As Artificial Intelligence (AI) is coming into its own, it is creating a significant impact in our everyday lives. The use of AI in self-driving cars, industrial mechanics, space exploration and robotics are some of the examples that show how it is paving its path into the future. But the technology has also found its way into the defense industry leading to a worrisome increase in the manufacture of autonomous weapons.

The so-called “thinking weapons” were described by the Air Force Gen. Paul Selva, Vice Chairman of the Joint Chiefs of Staff, in a 2016 presentation at the Center for Strategic and International Studies in the U.S. State Department of Defense. “We’re not talking about cruise missiles or mines. But robotic systems to do lethal harm…  a Terminator without a conscience,” he said while referring to the 1984 cult science fiction film starring Arnold Schwarzenegger, “Terminator.”

 A huge question mark hangs over the future of AI in warfare. The term “Terminator Conundrum” has been used over the years by scientists and military personnel for automated weapons to describe the destruction the lethal weapons could cause. Although the origin of the term is not known, it usually finds its way into conversations surrounding killer robots, much like the cyborg in the cult movie.

Advantages of such weapons were discussed in a New York Times article published last year, which stated that speed and precision of the novel weapons could not be matched by humans. These automated weapons would significantly decrease the cost of warfare and the number of soldiers exposed to potential death, the report said. 

Regardless of the benefits, many scientists are reluctant to put automated weapons to use citing concerns that mostly revolve around ethics, fear of the pace at which AI is developing, and the political impact. These weapons could include, for instance, armed quadcopters that can search for and eliminate people meeting certain pre-defined criteria programmed into them.

The official stance of the United States on such weapons, was discussed at the Convention on Certain Conventional Weapons (CCW) Informal Meeting of Experts on Lethal Autonomous Weapons Systems held in 2016 in Geneva, where the U.S. said that “appropriate levels” of human approval was necessary for any engagement of autonomous weapons that involved lethal force.

An article published by aviation news website Flight Global in 2016 states the U.S. government has initiated and then canceled several unmanned combat aerial vehicle (UCAV) and missile programs that would have autonomously identified and destroyed targets based on “hard-coded” decision metrics.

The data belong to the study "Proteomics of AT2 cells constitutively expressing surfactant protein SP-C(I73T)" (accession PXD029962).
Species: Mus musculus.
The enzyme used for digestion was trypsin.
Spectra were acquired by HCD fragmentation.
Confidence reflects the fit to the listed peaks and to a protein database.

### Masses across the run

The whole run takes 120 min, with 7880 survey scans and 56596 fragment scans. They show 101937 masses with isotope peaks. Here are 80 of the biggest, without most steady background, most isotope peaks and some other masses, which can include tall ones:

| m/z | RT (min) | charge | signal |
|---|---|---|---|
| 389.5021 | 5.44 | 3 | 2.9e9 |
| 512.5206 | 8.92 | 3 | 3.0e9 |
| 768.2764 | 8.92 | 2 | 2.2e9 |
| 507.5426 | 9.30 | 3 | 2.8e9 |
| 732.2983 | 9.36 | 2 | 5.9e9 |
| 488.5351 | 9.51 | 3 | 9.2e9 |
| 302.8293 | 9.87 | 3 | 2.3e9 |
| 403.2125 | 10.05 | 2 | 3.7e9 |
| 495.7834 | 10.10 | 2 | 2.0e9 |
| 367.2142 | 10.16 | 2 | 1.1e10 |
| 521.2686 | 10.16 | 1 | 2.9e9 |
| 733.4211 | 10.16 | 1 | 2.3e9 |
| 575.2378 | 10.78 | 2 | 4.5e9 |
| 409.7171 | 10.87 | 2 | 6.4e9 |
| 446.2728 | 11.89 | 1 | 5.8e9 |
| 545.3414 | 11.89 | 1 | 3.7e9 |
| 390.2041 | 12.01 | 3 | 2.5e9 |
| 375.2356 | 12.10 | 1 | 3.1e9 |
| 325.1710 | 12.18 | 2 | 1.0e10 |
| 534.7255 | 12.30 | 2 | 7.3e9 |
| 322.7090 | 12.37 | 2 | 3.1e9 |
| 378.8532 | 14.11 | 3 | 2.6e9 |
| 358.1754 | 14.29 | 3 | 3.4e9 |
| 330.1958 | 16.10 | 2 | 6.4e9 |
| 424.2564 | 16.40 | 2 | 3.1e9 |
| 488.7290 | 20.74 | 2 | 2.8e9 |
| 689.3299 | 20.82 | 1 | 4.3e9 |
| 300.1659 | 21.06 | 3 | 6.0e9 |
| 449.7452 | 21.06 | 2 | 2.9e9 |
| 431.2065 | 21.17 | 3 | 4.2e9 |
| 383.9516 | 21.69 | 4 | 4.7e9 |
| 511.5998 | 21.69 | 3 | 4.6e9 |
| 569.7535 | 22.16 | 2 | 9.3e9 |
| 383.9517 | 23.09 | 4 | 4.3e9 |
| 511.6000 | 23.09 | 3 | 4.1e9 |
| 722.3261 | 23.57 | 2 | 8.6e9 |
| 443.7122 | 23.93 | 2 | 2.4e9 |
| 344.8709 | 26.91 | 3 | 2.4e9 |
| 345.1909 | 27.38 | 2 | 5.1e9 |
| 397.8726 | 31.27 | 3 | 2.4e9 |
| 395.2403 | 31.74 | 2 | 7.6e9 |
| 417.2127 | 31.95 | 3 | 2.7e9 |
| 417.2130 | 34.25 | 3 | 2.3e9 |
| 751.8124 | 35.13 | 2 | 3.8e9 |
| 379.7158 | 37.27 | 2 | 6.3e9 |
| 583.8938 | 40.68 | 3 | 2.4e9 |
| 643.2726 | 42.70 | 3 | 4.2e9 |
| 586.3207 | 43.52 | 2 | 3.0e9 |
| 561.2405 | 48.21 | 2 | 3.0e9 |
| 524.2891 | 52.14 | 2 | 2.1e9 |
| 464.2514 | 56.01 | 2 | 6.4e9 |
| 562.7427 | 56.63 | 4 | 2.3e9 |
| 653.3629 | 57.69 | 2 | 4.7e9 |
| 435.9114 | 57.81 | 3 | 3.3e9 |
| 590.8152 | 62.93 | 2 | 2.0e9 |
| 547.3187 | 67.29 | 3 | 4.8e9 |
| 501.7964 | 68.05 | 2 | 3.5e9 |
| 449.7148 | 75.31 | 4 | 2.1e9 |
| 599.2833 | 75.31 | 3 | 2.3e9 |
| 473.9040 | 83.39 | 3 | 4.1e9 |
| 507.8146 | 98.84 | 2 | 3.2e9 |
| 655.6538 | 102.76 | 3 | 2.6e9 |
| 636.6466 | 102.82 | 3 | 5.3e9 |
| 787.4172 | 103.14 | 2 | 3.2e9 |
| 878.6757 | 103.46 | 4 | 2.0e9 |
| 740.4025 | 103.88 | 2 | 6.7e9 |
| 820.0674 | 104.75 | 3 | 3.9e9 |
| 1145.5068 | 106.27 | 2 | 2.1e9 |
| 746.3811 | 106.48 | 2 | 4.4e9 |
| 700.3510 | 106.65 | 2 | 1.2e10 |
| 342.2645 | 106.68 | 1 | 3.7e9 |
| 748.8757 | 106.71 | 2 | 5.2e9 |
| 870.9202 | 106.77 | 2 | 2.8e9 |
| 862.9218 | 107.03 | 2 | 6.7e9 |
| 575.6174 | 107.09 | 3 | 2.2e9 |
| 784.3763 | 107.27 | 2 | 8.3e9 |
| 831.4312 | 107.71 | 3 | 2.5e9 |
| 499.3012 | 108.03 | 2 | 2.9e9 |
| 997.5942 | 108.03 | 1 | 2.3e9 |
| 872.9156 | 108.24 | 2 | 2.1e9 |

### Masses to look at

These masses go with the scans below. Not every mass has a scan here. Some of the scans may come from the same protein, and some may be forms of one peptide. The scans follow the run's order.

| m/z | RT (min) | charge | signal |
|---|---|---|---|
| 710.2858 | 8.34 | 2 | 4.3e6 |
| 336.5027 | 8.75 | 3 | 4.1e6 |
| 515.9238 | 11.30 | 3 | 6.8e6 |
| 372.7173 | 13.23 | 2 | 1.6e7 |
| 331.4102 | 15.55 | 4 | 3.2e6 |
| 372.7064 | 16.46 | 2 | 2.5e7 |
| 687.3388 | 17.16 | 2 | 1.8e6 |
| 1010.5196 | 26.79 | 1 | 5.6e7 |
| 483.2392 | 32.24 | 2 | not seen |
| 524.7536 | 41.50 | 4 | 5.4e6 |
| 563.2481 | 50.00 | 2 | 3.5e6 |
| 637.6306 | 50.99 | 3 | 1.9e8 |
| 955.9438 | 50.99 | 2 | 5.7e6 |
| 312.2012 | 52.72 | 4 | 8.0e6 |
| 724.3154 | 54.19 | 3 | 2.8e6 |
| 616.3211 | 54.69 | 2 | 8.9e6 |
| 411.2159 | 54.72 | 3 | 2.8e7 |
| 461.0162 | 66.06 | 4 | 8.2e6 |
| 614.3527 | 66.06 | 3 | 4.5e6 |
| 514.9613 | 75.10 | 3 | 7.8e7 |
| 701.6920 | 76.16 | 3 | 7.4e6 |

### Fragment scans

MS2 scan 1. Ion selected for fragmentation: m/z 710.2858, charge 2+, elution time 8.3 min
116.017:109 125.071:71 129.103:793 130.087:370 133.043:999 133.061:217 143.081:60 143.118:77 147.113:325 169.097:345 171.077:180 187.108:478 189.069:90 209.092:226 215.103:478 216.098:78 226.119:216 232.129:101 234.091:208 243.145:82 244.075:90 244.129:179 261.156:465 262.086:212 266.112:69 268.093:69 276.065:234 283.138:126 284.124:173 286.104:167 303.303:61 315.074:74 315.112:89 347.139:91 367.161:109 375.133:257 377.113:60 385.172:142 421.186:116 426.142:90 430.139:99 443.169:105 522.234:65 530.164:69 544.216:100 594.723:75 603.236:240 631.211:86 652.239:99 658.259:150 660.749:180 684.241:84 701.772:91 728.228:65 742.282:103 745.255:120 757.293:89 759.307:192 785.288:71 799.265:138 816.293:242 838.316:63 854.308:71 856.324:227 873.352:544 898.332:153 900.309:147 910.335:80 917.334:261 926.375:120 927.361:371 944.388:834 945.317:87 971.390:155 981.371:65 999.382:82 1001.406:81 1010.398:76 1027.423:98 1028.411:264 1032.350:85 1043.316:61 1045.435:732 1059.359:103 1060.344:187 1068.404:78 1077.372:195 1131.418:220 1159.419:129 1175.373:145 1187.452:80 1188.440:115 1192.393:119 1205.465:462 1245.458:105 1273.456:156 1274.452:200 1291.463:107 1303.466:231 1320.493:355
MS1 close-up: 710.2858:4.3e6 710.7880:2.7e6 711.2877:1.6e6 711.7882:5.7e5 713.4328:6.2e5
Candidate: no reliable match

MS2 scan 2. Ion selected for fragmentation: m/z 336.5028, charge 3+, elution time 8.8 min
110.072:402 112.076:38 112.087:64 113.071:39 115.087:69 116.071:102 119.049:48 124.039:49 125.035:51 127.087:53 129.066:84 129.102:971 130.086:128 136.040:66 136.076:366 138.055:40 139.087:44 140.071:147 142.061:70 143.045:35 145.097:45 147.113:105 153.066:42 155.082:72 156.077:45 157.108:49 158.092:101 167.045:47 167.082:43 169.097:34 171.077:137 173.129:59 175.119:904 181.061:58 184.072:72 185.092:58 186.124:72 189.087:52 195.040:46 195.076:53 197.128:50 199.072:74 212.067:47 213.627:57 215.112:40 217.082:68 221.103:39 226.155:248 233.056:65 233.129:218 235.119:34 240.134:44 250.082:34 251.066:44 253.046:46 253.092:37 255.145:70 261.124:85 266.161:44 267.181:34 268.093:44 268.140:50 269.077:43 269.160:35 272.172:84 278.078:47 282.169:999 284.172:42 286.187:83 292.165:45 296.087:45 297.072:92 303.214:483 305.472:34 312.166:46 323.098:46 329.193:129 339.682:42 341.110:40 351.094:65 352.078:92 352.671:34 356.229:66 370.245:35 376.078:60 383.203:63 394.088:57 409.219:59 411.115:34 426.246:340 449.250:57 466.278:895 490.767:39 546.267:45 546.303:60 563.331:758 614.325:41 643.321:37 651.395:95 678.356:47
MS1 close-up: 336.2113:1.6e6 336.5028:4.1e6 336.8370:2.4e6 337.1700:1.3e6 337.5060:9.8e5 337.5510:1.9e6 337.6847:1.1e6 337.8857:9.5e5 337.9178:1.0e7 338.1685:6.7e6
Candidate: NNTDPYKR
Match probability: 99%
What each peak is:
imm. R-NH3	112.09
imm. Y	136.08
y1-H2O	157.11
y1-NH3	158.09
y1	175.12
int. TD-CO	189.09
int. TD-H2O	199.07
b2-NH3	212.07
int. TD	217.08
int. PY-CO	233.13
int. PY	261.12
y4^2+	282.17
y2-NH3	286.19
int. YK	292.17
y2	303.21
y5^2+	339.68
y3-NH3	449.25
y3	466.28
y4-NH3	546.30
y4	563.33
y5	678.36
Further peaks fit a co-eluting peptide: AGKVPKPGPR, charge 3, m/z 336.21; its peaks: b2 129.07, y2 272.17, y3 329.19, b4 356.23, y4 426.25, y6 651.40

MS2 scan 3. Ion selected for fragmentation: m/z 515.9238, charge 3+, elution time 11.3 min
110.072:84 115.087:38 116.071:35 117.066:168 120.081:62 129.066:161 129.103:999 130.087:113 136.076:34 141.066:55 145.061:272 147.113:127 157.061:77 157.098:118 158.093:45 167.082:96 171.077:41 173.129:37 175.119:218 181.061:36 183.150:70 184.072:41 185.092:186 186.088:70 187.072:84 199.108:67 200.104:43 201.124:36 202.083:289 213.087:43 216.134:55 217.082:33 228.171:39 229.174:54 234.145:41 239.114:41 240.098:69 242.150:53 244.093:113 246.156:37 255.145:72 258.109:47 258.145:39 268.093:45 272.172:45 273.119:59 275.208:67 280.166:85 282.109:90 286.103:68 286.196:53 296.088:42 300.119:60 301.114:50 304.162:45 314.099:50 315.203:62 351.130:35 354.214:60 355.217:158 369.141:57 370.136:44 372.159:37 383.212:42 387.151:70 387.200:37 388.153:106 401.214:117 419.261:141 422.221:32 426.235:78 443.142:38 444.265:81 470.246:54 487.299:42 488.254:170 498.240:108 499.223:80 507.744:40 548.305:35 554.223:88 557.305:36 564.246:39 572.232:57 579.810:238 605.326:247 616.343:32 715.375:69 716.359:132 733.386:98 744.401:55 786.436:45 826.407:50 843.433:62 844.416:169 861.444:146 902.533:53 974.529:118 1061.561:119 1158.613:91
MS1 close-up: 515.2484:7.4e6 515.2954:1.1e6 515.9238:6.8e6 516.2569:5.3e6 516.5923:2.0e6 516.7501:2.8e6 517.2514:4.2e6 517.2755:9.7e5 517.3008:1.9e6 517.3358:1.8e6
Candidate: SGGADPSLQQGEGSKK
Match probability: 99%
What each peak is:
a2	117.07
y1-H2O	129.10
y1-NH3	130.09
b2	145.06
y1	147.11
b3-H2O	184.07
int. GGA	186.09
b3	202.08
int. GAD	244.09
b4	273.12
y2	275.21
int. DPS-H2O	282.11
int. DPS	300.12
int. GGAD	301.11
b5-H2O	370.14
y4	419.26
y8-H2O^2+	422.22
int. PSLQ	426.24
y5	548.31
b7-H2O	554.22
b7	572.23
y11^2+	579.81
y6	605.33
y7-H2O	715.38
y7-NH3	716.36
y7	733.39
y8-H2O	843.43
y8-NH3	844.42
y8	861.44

As per the Times article, a small, unarmed drone was tested in the summer of 2016 on Cape Cod in Massachusetts, which after taking flight decided how to execute orders on its own. The drone could also be easily armed. The project was handled by the Defense Advanced Research Projects Agency or Darpa— a company that develops software required for machines that could work with small units of soldiers.

Major Christopher Orlowski, a program manager at Darpa, said the drone did not need to be controlled by a remote. “It works with you. It’s like having another head in the fight,” he said.

Selva, during the presentation, also revealed the U.S. was a decade away from possessing the technology to build a fully independent robot that could decide when and who it would kill. However, the department has no intentions of actually building one. He also acknowledged that process of building the weapons was "governed by law and by convention.” 

“That ethical boundary is the one we’ve draw a pretty fine line on. It’s one we must consider in developing these new weapons,” he said.

In 2015, numerous scientists and experts signed an open letter that warned that developing such intelligent weapons could set off a global arms race. The warning was endorsed by British physicist Stephen Hawking, Apple co-founder Steve Wozniak and cognitive scientist Noam Chomsky. “Autonomous weapons will become the Kalashnikovs of tomorrow,” the letter read and cautioned the extremists may be able to access the independent robots.

A similar letter, urging the United Nations to ban killer robots or lethal autonomous weapons, was signed by world’s top artificial intelligence (AI) and robotics companies in the International Joint Conference on Artificial Intelligence (IJCAI) held in Melbourne in August. The signatories, including founder, CEO and lead designer at SpaceX and co-founder of Tesla, Elon Musk, stated in the letter: “These can be weapons of terror, weapons that despots and terrorists use against innocent populations, and weapons hacked to behave in undesirable ways.”

The UN’s Conference of the Convention on Certain Conventional Weapons (CCW) established a Group of Governmental Experts (GGE) on Lethal Autonomous Weapon Systems in 2016 to formalize their efforts in dealing with challenges raised by the AI weapons that are thought to become the “third revolution in warfare.” The first and second revolutions on this list provide a scale to gauge the seriousness of the problem: the invention of gunpowder and development of nuclear bombs.